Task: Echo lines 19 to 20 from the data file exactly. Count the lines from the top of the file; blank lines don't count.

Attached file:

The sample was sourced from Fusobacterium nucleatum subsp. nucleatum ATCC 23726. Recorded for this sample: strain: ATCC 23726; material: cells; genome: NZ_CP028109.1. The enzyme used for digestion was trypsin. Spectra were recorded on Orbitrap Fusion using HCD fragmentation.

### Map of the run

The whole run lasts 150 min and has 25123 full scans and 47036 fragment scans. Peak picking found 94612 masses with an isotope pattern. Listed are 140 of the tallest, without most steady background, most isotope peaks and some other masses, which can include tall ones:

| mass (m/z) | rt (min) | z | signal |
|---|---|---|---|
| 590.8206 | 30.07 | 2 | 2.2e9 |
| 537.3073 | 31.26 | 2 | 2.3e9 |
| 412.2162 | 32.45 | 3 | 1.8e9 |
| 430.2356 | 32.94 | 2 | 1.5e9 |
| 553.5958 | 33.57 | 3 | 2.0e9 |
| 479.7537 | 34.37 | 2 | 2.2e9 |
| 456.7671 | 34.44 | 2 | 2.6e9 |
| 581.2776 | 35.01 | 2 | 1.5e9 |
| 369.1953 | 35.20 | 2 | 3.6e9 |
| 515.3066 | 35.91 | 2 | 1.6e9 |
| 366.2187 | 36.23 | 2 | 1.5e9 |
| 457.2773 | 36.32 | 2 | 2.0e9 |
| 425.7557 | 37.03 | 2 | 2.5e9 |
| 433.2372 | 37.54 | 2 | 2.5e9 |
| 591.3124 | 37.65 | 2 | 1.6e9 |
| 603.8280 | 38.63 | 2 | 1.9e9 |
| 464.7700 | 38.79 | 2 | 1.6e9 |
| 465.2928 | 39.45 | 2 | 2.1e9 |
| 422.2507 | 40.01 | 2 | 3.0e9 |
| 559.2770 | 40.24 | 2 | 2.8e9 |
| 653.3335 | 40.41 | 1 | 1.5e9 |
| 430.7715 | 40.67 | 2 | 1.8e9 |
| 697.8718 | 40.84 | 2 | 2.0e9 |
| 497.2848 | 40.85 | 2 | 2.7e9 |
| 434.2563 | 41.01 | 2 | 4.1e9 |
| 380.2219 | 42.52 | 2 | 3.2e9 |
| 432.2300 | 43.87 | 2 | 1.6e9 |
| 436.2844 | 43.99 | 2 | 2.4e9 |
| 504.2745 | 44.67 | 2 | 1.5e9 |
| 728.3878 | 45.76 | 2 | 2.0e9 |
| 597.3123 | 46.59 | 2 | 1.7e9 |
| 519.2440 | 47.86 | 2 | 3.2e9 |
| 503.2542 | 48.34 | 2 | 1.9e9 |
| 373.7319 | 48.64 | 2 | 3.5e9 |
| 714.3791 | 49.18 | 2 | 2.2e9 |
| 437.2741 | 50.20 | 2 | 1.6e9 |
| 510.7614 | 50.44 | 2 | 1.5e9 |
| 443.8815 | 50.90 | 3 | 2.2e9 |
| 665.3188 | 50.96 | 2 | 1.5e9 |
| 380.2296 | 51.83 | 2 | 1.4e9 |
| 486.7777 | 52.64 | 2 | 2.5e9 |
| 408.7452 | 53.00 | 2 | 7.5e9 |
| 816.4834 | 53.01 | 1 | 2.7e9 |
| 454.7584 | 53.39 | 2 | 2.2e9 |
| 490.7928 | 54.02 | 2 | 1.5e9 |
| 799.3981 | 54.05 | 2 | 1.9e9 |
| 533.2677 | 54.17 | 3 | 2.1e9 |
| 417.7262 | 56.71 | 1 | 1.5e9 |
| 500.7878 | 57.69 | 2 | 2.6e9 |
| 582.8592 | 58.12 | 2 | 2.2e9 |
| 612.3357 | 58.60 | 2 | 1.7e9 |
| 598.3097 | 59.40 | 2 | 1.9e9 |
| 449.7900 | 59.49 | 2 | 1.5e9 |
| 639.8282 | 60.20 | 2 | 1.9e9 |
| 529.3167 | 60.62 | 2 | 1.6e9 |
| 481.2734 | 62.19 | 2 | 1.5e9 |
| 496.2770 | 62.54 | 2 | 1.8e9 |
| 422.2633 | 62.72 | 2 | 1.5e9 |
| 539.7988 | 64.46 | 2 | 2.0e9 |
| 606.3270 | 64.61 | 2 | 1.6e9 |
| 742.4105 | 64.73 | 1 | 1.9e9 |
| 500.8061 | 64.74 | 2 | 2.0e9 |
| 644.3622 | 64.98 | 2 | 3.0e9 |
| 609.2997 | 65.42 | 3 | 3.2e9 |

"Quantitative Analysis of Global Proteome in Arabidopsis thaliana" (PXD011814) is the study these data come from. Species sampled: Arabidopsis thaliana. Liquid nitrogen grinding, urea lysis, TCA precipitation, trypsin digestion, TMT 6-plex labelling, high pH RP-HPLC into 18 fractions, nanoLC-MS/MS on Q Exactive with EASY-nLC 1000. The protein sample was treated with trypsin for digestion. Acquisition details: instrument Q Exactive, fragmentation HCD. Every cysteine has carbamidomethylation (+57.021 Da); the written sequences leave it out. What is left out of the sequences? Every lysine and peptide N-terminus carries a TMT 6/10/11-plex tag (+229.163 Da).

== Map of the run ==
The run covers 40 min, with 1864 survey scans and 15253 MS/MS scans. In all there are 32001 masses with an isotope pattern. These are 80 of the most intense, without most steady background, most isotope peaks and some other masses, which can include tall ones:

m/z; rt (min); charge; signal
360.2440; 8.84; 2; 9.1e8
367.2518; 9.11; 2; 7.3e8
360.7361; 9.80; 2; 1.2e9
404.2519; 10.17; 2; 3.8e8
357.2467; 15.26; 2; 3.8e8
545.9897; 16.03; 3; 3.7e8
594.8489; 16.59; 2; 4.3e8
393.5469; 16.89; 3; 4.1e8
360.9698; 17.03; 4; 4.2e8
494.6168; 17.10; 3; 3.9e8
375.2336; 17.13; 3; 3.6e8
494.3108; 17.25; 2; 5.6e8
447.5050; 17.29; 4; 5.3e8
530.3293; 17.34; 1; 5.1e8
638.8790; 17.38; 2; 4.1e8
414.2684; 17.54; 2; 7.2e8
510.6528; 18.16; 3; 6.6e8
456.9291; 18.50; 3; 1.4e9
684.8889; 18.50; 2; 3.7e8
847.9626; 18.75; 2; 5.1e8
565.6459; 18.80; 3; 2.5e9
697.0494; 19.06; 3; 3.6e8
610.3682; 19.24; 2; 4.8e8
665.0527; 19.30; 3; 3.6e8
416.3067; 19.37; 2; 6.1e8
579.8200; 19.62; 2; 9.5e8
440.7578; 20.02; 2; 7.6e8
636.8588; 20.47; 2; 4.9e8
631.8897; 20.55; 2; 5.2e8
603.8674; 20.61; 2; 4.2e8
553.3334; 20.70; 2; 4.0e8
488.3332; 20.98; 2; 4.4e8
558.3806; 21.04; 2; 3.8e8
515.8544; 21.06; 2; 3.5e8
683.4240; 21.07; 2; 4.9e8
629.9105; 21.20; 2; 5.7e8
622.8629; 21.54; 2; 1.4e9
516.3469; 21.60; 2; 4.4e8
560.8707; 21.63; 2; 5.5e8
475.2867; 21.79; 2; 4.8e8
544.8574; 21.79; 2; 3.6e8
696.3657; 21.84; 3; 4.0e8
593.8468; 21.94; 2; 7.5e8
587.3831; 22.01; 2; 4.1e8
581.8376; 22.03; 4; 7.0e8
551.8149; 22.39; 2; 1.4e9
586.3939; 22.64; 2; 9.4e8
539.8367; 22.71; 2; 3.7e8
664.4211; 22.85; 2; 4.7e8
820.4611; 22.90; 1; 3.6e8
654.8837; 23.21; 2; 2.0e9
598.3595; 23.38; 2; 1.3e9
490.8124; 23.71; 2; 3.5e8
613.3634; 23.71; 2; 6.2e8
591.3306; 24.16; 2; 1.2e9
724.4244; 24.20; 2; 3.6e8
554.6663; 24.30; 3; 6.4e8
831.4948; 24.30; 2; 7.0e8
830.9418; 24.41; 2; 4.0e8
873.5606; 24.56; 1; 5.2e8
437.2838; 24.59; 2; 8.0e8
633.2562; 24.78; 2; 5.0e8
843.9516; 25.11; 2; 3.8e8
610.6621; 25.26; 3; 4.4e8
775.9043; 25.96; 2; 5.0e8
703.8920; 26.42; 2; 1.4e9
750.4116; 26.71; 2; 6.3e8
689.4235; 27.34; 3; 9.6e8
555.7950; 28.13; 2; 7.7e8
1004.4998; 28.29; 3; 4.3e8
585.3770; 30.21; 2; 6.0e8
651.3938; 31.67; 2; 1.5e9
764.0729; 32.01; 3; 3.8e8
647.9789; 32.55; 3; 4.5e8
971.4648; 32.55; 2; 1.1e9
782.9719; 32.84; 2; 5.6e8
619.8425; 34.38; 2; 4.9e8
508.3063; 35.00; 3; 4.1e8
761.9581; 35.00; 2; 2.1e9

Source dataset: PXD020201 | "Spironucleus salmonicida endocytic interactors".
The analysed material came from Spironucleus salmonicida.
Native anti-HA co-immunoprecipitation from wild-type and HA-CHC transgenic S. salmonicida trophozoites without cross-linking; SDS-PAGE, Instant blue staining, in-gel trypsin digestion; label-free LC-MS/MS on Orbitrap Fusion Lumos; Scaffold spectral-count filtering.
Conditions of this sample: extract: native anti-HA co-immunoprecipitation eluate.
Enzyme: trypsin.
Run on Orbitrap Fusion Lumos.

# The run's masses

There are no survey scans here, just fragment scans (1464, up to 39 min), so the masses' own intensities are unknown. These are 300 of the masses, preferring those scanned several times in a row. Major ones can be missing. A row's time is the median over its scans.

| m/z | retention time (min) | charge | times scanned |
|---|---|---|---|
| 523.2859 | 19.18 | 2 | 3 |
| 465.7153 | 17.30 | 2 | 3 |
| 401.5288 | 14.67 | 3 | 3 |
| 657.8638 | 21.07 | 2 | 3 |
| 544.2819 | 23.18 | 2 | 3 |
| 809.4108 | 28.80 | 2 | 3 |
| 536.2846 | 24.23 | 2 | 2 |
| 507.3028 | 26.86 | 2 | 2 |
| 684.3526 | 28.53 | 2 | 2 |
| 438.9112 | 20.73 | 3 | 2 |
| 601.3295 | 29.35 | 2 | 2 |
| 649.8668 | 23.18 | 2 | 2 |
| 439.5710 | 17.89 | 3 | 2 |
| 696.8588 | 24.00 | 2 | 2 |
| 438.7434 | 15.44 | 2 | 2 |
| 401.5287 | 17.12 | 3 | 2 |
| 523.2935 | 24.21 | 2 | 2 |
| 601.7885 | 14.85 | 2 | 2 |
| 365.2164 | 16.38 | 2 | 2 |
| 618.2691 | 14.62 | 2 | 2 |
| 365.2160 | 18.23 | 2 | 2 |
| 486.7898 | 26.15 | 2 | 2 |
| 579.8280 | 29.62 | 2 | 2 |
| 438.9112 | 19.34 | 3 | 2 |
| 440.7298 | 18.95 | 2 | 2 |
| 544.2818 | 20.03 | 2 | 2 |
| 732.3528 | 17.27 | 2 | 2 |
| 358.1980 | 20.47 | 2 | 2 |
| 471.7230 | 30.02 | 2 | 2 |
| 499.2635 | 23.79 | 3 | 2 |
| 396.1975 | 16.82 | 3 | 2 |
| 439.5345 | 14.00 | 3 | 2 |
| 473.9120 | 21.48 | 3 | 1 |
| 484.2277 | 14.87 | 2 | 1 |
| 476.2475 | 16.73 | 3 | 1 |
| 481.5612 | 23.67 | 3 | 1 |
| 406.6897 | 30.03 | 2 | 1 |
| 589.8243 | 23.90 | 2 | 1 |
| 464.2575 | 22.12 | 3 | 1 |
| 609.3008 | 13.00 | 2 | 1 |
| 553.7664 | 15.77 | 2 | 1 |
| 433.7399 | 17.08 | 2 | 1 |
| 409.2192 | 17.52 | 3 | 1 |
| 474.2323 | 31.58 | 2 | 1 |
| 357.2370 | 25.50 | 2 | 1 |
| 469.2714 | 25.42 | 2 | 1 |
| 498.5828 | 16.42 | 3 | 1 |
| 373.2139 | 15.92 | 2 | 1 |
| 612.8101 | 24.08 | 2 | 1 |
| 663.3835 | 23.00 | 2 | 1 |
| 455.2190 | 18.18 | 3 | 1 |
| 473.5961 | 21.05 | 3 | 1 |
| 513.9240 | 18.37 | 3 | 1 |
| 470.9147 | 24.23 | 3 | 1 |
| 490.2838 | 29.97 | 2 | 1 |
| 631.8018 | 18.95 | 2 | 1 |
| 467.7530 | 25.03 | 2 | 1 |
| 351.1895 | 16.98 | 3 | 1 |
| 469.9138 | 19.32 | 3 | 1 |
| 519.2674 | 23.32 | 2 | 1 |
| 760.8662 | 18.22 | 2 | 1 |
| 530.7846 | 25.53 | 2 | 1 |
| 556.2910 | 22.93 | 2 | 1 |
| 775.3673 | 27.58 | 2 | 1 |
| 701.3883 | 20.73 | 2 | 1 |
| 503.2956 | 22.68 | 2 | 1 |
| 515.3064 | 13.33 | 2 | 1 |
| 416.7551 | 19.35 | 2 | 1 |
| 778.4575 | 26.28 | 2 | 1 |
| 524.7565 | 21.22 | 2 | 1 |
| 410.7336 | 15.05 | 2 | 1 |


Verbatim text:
| 433.2372 | 37.54 | 2 | 2.5e9 |
| 591.3124 | 37.65 | 2 | 1.6e9 |